“Mercy is about a husbands love for his dying wife. It’s about the sacrifices he is willing to make to help her die with dignity,” LaSalle said.
Fiction can hit a personal nerve just as much as a memoir. If the writing is pure, even fictional characters can have the same resonance as if they were living and breathing just like authors of memoirs.
Whether you like deep and intense memoirs or fiction that takes your hand and leads you into a different world, the fall is a comforting time to ascend into yourself and learn through reading. Take the time to put down your Biology book, and pick up something that can give you inspiration as soon as you read the first line.
Mary Warfel, Staff Writer
As students return to school from summer vacation, they may face challenges such as figuring out their new routine, time management, social interactions, and sports teams. Some students have developed certain strategies that make the introduction to the fall semester more manageable.
In the beginning of a semester, students may feel an overload of information that can make students anxious after a long break.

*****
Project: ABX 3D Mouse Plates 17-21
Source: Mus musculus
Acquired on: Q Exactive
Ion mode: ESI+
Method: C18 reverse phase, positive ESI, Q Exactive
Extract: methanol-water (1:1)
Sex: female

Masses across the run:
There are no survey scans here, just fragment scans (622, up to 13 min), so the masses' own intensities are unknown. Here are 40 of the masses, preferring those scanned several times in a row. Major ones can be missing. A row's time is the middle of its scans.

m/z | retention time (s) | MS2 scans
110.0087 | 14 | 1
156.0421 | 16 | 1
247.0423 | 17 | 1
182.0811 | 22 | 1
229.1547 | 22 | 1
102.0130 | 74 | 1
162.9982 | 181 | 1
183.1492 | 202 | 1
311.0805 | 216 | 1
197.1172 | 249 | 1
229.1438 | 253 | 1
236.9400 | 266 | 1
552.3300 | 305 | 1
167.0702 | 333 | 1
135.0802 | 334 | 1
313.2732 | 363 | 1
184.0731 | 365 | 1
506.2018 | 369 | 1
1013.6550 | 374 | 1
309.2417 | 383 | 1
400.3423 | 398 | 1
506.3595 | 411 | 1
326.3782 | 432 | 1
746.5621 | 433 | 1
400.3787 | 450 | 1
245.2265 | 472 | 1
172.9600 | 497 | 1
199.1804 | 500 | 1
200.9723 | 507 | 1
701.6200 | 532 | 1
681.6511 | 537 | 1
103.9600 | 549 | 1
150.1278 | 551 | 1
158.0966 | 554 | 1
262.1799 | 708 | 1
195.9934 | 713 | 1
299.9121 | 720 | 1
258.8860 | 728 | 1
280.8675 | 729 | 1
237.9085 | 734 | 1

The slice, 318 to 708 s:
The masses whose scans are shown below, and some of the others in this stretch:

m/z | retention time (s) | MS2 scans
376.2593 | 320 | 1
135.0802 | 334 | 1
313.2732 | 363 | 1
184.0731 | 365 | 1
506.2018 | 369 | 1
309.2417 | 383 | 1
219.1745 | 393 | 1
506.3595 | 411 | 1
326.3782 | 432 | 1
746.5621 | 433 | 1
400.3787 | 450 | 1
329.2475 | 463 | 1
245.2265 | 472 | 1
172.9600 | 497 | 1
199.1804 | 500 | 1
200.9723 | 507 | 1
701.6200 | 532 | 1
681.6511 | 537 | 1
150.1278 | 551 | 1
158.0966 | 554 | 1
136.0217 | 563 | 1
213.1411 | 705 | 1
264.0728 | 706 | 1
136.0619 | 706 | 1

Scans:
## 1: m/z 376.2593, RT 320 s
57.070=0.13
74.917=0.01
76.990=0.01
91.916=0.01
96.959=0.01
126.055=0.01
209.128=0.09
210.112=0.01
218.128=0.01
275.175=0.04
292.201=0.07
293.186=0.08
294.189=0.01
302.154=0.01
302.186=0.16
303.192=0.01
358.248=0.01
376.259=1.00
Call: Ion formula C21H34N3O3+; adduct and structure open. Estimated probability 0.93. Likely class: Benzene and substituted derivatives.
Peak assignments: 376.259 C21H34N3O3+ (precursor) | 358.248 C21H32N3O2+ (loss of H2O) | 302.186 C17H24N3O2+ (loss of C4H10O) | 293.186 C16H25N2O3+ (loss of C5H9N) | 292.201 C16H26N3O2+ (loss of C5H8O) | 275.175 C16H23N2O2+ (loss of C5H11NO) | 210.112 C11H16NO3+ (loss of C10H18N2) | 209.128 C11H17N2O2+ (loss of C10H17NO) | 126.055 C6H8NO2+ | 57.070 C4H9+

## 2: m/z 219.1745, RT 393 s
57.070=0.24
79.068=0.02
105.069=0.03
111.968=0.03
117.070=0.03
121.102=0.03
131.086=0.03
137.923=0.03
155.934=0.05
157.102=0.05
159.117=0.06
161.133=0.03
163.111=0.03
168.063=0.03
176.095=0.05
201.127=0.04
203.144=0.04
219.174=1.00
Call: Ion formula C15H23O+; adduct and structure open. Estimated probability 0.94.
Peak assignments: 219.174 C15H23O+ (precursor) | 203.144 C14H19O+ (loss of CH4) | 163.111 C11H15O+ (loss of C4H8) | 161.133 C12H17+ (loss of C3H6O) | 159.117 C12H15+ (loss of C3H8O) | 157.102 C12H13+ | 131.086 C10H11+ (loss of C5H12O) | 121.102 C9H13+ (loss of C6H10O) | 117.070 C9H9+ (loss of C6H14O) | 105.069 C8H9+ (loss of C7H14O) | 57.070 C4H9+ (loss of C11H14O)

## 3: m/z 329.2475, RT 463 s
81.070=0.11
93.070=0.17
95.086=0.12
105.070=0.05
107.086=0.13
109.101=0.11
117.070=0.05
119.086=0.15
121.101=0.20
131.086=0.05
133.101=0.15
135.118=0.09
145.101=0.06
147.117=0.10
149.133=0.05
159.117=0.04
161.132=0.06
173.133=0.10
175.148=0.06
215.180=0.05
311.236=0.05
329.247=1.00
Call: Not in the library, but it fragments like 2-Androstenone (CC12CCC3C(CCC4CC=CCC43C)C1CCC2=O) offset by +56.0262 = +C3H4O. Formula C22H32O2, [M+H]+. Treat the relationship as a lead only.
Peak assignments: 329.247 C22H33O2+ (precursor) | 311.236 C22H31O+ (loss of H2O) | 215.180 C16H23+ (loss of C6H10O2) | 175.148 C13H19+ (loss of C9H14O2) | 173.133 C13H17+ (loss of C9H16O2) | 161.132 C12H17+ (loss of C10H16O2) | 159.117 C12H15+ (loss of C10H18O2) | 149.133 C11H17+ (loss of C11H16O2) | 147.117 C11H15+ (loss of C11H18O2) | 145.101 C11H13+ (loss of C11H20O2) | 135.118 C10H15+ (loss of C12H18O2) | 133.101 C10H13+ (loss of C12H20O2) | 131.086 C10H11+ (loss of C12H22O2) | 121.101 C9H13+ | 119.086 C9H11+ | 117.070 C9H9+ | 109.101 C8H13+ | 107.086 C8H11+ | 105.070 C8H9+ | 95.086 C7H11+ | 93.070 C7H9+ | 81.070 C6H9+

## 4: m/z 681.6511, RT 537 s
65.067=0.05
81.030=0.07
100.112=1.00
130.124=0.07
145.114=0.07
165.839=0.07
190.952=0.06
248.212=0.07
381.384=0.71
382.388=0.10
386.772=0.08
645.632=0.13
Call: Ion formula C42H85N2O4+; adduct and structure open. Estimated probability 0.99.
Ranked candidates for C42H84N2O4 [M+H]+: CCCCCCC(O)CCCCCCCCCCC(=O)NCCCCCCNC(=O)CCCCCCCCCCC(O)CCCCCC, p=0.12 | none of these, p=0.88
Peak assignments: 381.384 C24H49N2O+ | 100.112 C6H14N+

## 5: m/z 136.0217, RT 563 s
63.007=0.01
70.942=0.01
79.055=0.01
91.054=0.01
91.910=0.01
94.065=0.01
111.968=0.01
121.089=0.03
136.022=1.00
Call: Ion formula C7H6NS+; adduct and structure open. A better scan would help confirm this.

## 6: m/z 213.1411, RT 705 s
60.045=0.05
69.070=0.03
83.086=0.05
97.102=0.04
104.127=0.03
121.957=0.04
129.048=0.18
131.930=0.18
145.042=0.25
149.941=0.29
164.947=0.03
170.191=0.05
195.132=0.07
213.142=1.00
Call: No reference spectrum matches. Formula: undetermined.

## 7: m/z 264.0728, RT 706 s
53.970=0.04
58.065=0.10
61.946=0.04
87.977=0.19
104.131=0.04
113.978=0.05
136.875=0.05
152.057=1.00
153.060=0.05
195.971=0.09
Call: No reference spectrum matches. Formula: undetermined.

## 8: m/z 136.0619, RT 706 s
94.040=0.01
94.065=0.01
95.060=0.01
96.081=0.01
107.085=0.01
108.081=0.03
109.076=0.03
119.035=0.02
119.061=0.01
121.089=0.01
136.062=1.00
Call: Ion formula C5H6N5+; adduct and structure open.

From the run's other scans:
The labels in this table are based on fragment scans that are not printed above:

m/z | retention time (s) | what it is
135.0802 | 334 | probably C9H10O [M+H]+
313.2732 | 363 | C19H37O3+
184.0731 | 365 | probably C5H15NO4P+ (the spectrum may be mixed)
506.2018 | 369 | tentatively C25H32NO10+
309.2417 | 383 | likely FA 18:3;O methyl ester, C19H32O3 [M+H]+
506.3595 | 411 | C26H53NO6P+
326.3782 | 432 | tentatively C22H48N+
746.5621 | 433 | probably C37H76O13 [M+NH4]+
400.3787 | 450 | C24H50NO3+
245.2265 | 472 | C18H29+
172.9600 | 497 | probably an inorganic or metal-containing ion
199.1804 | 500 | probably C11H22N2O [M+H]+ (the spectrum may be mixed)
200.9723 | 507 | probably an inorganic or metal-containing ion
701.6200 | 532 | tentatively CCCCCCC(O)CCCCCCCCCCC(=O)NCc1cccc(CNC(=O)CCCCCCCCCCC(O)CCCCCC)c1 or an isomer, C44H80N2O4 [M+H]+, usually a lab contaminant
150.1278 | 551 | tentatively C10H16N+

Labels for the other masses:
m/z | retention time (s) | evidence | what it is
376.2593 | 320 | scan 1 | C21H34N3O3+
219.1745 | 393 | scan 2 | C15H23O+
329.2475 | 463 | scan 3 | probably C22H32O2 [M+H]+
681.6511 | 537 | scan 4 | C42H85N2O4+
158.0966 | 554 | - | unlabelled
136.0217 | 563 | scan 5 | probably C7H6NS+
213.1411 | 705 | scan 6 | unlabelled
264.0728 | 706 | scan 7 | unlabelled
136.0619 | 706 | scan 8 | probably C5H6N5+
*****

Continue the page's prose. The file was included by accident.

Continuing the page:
“Staying organized and being on top of your game will help you adjust getting back to school,” said Junior Marissa Hajec “The first week is definitely the hardest because professors are throwing a lot of information at you at once.”
Santiago balances the excitement of school and the stress of it all, while keeping her social life by doing homework with her friends.
“I balance school, homework and my social life by going out to coffee with my friends. This way I am still with my friends and being productive,” said Santiago.
For some students, it can be difficult to get to class on time after a long break. According to Hajec, getting used to a new schedule can be challenging. “The hardest thing about being back in school is adjusting to your new schedule,” Hajec said, “You have to make sure you are getting to school on time; that way you aren’t late for class.”
For new students at Utica College, it may be difficult to know what to expect out of their classes and how to develop techniques to make the transition back to school bearable.
Freshman Gia Santiago finds that being systematic has helped her immensely, “I have an agenda to write everything down and to keep me in check and I have folders for each subject so I know where everything is all at once. Also, I have sticky note reminders of what needs to get done,” said Santiago.
Along with the challenge of getting re-adjusted to school, there are many things that students look forward to as the semester begins.
Sophomore Gabbi Lukovich looks forward to coming back to school, but finds it difficult.
“I look forward to hanging out with my friends and catching up with them,” Lukovich said, “But the hardest thing about being back is leaving my family and my friends from back home.”